Preventing Behavior Problems in Cats

Preventing Behavior Problems in Cats

A new kitten will provide you with hours of entertainment and fun. But, your cute kitten will soon turn into an adult cat. To ensure a long and pleasurable relationship with your cat, you should learn about typical feline behavior and how to prevent behavior problems from happening. Behavior problems are one of the most common reasons that adult cats are relinquished to shelters and, because they’re not as cute as kittens, they are much less likely to find new homes.

House soiling, aggression and scratching are the most common cat behavioral problems. Most cat behavior problems are normal behavior — for a cat. Unfortunately, they are unacceptable to many of us. Our cats, however, often do not know what we have designated as unacceptable behavior.

There are several steps you can take to decrease the likelihood that your cute kitten will turn into an adult cat with behavior problems:

Expose your kitten to a lot of different experiences. Kittens are better able than adult cats to adapt to environmental changes. If you expose your kitten to anything and everything she may come into contact with as an adult, you will have much less chance of ending up with a fearful cat. Strive to make these exposures positive experiences; teach your kitten that all these strange, new things are nothing to be afraid of. She should be introduced to different ages, sizes and sexes of people; her cat carrier; other animals; and different environments.

Associate these new experiences with things your kitty likes, such as playtime or food treats. For example, place a special cat treat or a small bowl of moist cat food in her carrier several times a week. This experience will increase the likelihood that she will readily enter the carrier as an adult.

Teach your kitten to scratch in appropriate places. Cats scratch in order to refresh and sharpen their claws. Teaching your kitten to scratch in appropriate places and to accept nail trimming can help prevent damage to your furniture. Buy several scratching surfaces or scratching posts and place them in several prominent areas of the house. Place containers of special treats in the rooms with the scratching posts. When your kitten scratches on the post, say “good girl” and reward her with a treat. To reinforce the message, you can also pet her while she’s at the scratching post; stroking her back will encourage her to knead her paws. You can move the scratching posts to a more convenient location after she’s been using the posts regularly.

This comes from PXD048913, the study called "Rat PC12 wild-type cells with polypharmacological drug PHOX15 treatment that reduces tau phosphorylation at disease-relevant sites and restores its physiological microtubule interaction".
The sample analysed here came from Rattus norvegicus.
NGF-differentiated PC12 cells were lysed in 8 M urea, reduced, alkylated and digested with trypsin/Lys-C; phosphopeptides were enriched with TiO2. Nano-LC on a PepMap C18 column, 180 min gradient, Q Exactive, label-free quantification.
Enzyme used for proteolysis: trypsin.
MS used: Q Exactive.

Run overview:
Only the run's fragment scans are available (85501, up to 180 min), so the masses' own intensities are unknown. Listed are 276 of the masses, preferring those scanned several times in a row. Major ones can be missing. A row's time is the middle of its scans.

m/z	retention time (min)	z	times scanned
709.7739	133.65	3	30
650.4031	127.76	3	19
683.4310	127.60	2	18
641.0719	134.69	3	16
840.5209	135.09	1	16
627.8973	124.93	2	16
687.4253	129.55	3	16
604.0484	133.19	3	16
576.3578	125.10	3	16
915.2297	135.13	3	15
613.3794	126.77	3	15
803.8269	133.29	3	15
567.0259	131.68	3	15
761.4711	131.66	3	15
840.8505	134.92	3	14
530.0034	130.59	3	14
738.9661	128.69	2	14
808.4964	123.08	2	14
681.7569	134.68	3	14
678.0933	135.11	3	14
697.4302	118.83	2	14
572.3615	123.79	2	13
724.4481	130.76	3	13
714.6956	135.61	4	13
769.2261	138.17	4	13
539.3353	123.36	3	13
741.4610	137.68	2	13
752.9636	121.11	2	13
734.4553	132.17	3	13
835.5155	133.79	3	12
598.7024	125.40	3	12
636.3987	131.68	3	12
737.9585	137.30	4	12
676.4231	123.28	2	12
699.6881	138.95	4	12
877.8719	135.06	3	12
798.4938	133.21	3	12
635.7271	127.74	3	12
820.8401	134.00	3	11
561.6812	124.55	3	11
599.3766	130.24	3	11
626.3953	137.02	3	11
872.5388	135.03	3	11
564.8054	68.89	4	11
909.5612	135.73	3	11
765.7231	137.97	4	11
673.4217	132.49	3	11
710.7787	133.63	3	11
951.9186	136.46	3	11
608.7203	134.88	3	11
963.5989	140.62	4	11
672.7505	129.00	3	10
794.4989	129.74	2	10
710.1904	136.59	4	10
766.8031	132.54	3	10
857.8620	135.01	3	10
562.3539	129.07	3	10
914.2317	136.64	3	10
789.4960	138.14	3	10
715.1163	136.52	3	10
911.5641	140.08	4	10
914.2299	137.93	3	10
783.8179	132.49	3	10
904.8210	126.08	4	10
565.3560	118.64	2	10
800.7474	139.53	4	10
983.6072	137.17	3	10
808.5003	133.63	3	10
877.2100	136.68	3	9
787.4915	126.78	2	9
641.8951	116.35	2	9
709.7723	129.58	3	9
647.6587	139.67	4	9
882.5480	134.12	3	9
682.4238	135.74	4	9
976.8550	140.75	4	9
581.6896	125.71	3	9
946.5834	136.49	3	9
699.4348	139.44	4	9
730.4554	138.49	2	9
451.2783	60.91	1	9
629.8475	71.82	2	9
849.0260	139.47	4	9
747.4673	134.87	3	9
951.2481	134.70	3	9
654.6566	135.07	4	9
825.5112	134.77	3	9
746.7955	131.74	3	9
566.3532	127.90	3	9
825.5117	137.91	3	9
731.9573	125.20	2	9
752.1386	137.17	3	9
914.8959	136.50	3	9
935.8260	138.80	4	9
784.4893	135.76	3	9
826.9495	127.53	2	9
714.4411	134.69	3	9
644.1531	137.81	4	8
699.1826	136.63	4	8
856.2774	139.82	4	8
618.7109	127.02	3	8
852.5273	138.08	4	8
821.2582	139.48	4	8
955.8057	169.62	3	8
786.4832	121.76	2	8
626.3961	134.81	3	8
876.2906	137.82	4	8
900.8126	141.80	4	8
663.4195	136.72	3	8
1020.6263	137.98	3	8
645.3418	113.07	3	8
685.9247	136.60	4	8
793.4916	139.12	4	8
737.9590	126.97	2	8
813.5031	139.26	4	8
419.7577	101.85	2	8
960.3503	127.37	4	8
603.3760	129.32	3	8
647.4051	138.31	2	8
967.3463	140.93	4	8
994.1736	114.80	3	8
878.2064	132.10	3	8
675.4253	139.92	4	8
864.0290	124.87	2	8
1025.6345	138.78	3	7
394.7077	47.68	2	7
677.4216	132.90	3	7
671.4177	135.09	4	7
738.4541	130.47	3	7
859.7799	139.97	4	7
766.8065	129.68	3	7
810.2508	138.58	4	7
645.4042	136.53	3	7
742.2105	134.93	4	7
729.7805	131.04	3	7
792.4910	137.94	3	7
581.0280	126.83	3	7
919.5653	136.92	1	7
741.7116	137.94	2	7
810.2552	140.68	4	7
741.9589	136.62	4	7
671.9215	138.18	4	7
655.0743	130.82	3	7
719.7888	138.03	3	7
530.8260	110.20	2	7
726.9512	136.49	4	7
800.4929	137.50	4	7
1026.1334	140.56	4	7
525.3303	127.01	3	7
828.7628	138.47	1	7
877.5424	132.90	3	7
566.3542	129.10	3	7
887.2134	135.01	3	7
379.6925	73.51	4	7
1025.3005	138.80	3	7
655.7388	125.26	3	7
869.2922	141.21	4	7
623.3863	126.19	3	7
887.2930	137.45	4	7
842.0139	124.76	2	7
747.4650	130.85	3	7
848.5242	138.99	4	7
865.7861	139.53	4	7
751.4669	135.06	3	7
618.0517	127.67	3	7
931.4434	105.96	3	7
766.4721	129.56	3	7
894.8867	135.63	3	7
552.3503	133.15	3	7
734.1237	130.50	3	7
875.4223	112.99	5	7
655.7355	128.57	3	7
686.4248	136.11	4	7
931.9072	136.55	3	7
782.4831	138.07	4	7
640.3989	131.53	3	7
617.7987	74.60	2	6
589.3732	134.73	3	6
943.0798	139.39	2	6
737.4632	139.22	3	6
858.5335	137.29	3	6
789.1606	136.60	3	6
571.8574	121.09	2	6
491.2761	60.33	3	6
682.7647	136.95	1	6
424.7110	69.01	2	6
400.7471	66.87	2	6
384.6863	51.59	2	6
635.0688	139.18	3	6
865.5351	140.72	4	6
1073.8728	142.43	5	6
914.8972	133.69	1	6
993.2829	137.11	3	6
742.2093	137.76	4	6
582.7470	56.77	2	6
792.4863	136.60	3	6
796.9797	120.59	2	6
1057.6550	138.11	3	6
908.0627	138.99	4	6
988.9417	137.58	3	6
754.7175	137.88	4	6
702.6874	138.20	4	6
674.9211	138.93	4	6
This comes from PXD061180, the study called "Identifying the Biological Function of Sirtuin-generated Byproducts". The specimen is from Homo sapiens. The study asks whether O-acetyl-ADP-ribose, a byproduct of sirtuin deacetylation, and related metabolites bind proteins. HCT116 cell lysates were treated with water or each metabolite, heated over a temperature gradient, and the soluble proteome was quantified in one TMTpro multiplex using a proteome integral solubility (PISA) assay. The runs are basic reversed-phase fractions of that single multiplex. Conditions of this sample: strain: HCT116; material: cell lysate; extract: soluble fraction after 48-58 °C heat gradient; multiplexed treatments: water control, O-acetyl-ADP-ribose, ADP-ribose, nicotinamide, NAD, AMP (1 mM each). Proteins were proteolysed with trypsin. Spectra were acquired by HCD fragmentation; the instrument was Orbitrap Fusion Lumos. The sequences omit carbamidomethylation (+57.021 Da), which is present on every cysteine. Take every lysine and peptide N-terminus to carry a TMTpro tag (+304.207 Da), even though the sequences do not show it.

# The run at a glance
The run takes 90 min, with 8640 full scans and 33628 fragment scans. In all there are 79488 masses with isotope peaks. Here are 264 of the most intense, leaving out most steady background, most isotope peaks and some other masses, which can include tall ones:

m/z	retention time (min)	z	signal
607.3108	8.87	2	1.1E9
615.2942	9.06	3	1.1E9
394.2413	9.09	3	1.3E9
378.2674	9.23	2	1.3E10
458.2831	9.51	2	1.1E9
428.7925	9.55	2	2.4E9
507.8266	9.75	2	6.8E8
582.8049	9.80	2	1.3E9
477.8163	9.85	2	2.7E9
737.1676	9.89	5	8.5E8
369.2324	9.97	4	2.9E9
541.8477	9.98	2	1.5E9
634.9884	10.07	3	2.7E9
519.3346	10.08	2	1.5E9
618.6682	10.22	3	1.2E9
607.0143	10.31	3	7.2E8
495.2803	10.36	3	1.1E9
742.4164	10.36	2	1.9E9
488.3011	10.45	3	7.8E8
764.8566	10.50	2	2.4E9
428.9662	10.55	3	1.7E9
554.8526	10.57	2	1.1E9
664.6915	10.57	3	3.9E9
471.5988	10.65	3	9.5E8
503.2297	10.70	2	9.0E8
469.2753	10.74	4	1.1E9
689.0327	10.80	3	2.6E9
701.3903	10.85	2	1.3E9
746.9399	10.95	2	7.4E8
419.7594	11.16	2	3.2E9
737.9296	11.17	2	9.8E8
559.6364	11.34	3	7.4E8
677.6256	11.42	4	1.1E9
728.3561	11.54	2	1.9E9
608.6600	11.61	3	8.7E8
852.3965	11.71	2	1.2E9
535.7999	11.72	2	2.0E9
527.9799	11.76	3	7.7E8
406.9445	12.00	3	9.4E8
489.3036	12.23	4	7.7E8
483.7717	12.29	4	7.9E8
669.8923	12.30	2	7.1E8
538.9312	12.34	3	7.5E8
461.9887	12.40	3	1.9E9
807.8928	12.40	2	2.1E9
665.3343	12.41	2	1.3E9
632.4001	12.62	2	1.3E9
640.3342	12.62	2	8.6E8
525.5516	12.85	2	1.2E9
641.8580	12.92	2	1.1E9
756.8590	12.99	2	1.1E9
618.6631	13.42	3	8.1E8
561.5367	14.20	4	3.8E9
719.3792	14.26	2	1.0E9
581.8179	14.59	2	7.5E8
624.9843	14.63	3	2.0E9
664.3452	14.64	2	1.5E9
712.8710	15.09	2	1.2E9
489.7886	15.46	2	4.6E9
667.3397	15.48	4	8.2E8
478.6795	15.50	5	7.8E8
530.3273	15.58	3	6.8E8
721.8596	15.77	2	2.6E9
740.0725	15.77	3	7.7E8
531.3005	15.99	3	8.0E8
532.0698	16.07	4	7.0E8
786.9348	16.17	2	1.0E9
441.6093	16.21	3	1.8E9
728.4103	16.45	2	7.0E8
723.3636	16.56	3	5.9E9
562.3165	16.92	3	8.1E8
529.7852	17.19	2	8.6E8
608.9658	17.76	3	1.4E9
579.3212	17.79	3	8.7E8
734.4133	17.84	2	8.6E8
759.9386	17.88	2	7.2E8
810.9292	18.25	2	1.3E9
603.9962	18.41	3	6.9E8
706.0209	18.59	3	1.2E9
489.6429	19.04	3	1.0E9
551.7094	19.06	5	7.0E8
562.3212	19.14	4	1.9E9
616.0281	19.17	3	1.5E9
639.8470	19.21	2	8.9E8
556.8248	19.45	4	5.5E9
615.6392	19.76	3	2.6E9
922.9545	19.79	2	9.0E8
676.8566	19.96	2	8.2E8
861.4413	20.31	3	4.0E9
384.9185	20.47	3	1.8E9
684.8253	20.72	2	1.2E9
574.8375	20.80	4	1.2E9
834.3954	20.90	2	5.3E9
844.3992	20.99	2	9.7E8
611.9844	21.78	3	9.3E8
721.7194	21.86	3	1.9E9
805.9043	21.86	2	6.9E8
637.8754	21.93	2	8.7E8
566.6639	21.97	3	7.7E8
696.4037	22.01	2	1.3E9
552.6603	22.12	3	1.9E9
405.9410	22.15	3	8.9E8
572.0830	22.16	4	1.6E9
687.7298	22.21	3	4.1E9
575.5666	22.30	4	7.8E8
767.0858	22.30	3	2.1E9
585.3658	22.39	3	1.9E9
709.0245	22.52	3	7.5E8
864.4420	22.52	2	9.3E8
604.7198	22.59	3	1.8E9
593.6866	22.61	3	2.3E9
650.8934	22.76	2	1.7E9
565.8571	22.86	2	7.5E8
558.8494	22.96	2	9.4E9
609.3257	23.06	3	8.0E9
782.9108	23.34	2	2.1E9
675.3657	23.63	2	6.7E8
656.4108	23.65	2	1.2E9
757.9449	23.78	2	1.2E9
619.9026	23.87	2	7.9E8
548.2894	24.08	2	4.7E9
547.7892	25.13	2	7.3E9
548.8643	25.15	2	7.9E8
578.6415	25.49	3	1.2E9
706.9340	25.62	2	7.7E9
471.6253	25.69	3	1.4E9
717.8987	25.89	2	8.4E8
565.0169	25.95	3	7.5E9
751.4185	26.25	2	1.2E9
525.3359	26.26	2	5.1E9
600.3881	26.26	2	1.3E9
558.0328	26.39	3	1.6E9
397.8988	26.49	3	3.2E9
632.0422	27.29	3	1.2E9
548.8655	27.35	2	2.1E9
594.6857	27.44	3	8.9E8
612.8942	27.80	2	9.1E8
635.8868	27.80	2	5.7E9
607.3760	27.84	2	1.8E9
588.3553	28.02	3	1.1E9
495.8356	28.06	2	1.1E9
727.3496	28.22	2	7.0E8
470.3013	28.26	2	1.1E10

Keep the litter box very clean. Cats tend to be fastidious, so keeping the litter box clean decreases the likelihood that your kitty will urinate or defecate outside the box as an adult. Scoop the box once a day and empty it completely every two weeks, refilling it to a depth of three inches.

Teach your kitten how to play “nice.” Play is a very important and fun part of a kitten’s life. Teaching your kitten proper play skills and playing with him every day will give him appropriate outlets for his energy. To decrease the chance that he will seek out human hands and feet as play toys, don’t ever play with your kitten with your hands and feet. In your kitten’s mind, a playful nip is indistinguishable from a painful bite. He will not understand that it’s not okay to chew on or bite people unless you teach him.

If your kitten plays with your hands or feet, make your hand or foot go limp (he’s more likely to continue attacking a moving object) and say “Ouch!” in a loud voice. Then, pull out an interactive toy, such as a feather attached to a wand, and play with him vigorously. You are teaching him that hands are no fun to play with, but interactive toys are great fun because they are a challenge.

Teach your cat a few basic cues. Many people believe that cats are untrainable, but cats are very smart and can learn cues and tricks quite rapidly if they are taught using reward-based methods. More and more people are using clicker training to teach their cats basic cues and simple tricks. The earlier you start teaching your kitten, the more quickly she will learn. Training your kitten is a great way to provide your cat with exercise and improve your relationship with her, too.

Following these simple steps can potentially make the difference between a cat with behavior problems and a happy, well-adjusted cat. Remember, it is much easier to prevent problems than to treat them after they’ve become entrenched. If your kitty ever does develop a behavior problem, seek help from your local shelter or a behaviorist. Oftentimes, an experienced behaviorist can offer detailed, specific recommendations for you and your cat.